Web Design & Development

Third Party Name Servers

In a previous blog, we discussed the basics for launching a website, including managing DNS and name servers. As a reminder, name servers are used to map a group of websites to their corresponding IP addresses and each domain has a set of name servers that are designated to do the looping up for that domain. These name servers are where the IP addresses are changed for specific DNS records. Many times, the default name servers of the domain registrar are used, but there are certain circumstances where a different set of name servers (called third-party name servers) are used and that can make launching the website a little more tricky.

Third Party Name Servers

When you purchase a domain name, you are usually set up with that registrar’s default name servers. For example, when you purchase a domain name with GoDaddy, they use name servers called domaincontrol.com (e.g. ns51.domaincontrol.com and ns52.domaincontrol.com). This is the easiest case because we don’t have to worry about where the name servers are — we know they are tied to the domain registrar and we can update the records and know those updates will be reflected.

But, sometimes name servers are managed elsewhere, either by another web hosting company or another third-party. If this is the case, we’ll actually need access to those name servers in order to update the records.

Remember, the name servers are the translators that convert the domain name into the proper IP address, so unless we update the proper “translator” nothing will happen.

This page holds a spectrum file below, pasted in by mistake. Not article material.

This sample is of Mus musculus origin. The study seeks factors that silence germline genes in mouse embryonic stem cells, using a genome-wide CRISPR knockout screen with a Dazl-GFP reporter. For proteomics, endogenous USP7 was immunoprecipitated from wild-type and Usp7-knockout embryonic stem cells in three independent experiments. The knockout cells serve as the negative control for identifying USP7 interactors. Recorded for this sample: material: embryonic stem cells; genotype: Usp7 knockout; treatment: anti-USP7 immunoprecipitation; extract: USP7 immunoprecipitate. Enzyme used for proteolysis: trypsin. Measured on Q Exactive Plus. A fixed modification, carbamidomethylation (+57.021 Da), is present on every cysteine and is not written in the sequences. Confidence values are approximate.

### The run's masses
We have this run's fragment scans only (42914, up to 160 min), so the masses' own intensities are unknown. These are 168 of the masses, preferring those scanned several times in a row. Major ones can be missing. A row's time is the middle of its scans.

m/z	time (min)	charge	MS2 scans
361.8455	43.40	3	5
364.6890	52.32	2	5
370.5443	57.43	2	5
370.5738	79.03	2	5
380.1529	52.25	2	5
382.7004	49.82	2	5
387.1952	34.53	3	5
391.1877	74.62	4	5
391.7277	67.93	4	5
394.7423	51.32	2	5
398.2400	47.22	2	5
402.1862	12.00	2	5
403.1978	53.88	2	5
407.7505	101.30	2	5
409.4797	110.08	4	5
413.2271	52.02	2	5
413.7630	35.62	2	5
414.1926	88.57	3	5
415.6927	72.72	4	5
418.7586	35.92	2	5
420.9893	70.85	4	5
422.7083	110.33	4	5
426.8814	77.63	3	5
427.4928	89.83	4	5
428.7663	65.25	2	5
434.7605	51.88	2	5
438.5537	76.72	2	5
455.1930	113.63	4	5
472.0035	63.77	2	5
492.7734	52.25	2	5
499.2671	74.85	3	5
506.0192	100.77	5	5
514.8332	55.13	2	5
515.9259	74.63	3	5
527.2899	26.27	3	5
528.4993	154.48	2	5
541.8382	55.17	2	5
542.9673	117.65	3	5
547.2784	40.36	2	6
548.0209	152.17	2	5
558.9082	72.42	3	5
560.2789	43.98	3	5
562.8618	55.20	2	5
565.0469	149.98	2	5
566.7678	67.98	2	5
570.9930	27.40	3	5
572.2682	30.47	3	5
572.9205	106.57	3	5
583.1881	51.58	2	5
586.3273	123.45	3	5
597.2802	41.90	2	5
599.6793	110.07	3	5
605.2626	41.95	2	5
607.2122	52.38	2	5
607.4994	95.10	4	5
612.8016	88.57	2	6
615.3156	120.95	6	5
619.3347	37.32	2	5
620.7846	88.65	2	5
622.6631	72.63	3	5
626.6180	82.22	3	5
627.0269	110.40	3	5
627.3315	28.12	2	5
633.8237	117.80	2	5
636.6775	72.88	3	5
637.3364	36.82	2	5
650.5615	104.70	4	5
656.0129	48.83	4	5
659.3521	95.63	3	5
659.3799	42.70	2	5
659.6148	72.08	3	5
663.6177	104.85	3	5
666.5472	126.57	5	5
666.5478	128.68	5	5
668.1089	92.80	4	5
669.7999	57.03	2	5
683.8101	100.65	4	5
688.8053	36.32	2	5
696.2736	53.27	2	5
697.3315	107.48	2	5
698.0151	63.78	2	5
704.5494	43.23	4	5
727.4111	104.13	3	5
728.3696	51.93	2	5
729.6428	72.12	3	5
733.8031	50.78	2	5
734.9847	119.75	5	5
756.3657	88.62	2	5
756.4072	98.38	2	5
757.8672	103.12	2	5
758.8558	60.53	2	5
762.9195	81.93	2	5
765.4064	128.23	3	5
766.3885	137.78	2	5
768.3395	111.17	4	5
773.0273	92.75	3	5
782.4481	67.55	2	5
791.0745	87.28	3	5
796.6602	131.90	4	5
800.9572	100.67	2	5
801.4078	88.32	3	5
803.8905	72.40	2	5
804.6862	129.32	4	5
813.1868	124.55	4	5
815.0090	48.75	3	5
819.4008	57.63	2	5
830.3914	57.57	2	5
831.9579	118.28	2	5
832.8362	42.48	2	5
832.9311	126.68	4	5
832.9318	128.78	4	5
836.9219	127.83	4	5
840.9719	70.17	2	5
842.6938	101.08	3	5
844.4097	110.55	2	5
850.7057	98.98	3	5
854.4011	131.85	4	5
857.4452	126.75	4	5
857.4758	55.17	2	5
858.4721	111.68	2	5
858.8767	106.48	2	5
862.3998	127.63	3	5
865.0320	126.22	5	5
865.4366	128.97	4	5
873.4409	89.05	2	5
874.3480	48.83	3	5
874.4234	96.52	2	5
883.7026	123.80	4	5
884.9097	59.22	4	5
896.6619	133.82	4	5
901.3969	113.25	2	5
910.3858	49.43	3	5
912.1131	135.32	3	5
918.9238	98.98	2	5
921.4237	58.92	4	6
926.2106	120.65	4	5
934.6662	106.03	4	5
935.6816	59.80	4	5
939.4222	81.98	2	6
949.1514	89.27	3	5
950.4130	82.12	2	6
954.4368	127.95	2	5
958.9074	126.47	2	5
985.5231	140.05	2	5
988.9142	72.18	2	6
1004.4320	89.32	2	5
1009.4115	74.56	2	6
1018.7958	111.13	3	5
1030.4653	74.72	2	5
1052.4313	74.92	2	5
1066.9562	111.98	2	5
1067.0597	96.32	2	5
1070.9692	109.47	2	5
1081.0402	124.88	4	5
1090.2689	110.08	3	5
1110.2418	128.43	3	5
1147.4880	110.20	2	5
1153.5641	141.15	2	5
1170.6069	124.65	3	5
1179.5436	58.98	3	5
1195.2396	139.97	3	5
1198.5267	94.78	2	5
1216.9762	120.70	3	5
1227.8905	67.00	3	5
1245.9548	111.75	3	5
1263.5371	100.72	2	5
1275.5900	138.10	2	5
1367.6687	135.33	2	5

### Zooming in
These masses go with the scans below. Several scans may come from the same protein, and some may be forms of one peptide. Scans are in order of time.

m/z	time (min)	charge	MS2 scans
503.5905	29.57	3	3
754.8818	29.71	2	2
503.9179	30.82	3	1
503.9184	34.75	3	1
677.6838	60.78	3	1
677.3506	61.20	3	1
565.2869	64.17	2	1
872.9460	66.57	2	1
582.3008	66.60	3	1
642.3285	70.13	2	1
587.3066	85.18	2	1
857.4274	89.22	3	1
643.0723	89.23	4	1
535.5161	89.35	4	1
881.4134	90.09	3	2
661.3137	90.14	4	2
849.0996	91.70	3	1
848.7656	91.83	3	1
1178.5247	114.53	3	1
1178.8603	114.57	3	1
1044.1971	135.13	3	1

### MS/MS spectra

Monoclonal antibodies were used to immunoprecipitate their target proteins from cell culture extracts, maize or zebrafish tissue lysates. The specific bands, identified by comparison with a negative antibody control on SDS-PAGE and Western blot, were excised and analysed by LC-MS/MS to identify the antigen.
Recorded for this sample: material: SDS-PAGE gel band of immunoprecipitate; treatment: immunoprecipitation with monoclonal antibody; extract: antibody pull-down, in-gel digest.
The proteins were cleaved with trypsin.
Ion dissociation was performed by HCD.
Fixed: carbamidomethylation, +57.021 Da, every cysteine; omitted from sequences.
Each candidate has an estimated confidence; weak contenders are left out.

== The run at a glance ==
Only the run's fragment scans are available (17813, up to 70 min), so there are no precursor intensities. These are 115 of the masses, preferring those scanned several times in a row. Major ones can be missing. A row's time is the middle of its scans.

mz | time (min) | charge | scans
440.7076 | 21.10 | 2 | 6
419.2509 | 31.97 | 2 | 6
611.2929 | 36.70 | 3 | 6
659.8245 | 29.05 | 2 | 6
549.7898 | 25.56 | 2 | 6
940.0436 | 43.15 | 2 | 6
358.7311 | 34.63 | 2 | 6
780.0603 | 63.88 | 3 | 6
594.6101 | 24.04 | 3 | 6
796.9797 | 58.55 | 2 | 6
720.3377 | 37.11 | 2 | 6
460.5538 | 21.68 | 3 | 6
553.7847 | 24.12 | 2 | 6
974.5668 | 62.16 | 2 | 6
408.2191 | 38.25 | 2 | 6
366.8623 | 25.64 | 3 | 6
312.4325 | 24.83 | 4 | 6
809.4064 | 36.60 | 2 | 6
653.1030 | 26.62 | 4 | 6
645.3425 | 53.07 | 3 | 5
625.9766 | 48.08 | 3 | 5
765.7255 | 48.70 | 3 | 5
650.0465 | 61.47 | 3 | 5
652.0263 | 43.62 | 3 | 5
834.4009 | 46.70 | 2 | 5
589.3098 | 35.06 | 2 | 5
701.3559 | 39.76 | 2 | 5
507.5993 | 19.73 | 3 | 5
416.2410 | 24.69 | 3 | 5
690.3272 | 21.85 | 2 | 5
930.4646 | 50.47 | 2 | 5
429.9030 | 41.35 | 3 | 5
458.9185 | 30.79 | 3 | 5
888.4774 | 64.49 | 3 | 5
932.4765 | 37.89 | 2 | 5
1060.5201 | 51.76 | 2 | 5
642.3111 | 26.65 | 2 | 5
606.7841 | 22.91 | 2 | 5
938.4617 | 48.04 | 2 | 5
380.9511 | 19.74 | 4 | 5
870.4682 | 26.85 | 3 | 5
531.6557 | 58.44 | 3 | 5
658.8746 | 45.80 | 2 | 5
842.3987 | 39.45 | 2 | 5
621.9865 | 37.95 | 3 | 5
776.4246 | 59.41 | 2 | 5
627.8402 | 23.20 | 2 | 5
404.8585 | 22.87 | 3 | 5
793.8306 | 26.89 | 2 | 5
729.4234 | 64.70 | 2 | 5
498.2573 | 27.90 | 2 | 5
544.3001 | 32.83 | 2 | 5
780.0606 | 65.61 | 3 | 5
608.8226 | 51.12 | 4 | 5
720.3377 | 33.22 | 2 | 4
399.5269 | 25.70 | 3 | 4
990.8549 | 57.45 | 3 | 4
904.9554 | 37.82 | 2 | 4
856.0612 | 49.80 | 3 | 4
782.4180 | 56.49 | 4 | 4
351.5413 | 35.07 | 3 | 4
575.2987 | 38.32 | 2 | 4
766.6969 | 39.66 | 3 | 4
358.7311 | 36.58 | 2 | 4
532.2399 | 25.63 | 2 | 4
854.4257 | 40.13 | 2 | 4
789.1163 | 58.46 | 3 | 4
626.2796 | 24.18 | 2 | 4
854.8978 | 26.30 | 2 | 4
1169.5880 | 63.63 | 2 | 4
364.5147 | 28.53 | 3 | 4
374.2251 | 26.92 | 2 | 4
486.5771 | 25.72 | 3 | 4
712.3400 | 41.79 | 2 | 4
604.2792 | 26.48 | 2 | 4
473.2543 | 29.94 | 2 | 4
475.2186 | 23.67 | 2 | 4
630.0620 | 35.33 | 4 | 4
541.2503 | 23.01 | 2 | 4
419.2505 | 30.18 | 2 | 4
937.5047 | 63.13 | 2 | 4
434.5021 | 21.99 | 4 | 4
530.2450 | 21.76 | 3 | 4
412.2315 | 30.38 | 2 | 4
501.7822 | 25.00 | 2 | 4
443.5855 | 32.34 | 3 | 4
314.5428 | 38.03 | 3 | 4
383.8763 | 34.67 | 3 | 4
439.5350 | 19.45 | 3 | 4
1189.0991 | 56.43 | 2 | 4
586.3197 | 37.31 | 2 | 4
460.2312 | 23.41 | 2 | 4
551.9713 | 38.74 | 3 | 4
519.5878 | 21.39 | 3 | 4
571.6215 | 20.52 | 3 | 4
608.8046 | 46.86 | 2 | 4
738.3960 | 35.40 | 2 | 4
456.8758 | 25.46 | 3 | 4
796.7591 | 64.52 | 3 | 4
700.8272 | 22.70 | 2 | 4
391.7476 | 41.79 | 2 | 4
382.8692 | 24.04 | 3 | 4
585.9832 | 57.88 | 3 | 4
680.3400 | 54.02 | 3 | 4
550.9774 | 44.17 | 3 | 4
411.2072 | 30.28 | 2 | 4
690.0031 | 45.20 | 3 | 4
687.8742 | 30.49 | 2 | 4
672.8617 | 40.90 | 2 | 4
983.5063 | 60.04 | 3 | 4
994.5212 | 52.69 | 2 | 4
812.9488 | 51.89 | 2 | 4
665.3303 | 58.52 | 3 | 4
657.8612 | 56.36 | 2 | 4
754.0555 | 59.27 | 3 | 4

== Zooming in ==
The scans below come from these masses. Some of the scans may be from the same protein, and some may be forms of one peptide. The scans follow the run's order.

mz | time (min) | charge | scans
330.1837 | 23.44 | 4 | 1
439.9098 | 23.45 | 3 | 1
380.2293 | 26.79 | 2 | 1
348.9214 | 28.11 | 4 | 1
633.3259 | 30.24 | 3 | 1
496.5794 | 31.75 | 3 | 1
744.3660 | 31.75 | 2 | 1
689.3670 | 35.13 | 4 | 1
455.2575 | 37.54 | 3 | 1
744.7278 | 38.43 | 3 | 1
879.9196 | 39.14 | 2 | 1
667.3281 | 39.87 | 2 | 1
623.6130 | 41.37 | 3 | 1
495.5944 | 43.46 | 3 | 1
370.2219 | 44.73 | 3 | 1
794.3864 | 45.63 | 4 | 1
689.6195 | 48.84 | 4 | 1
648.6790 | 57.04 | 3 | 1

Let’s say we buy the domain “coolwebsite.com” through GoDaddy and use GoDaddy’s default name servers. If we want to launch a new website on that domain, we can log into our GoDaddy account, update the A Records to the new IP address, and see those changes reflected. But, if at some point in time, we decided to use custom or third party name servers through a service such as CloudFlare, we wouldn’t be able to change the A Records through GoDaddy anymore, since those default name servers aren’t the ones doing the translating. Instead, we would need to log into the CloudFlare account and update the A Records there.

The other option would be to transfer the name servers back to the default name servers of the domain registrar. In order to do that, we would first need to pull a full listing of the current DNS records so that we can make sure the information on the current name servers gets copied over to the new name servers. Once we have copied those records over, we can actually change the name servers. However, it should be noted that a full name server change can take 24-48 hours to fully propagate, so if this is the case, we will need a few extra days to make sure the launch goes properly!

Feel free to contact our team at FreshySites if your are considering creating a new website!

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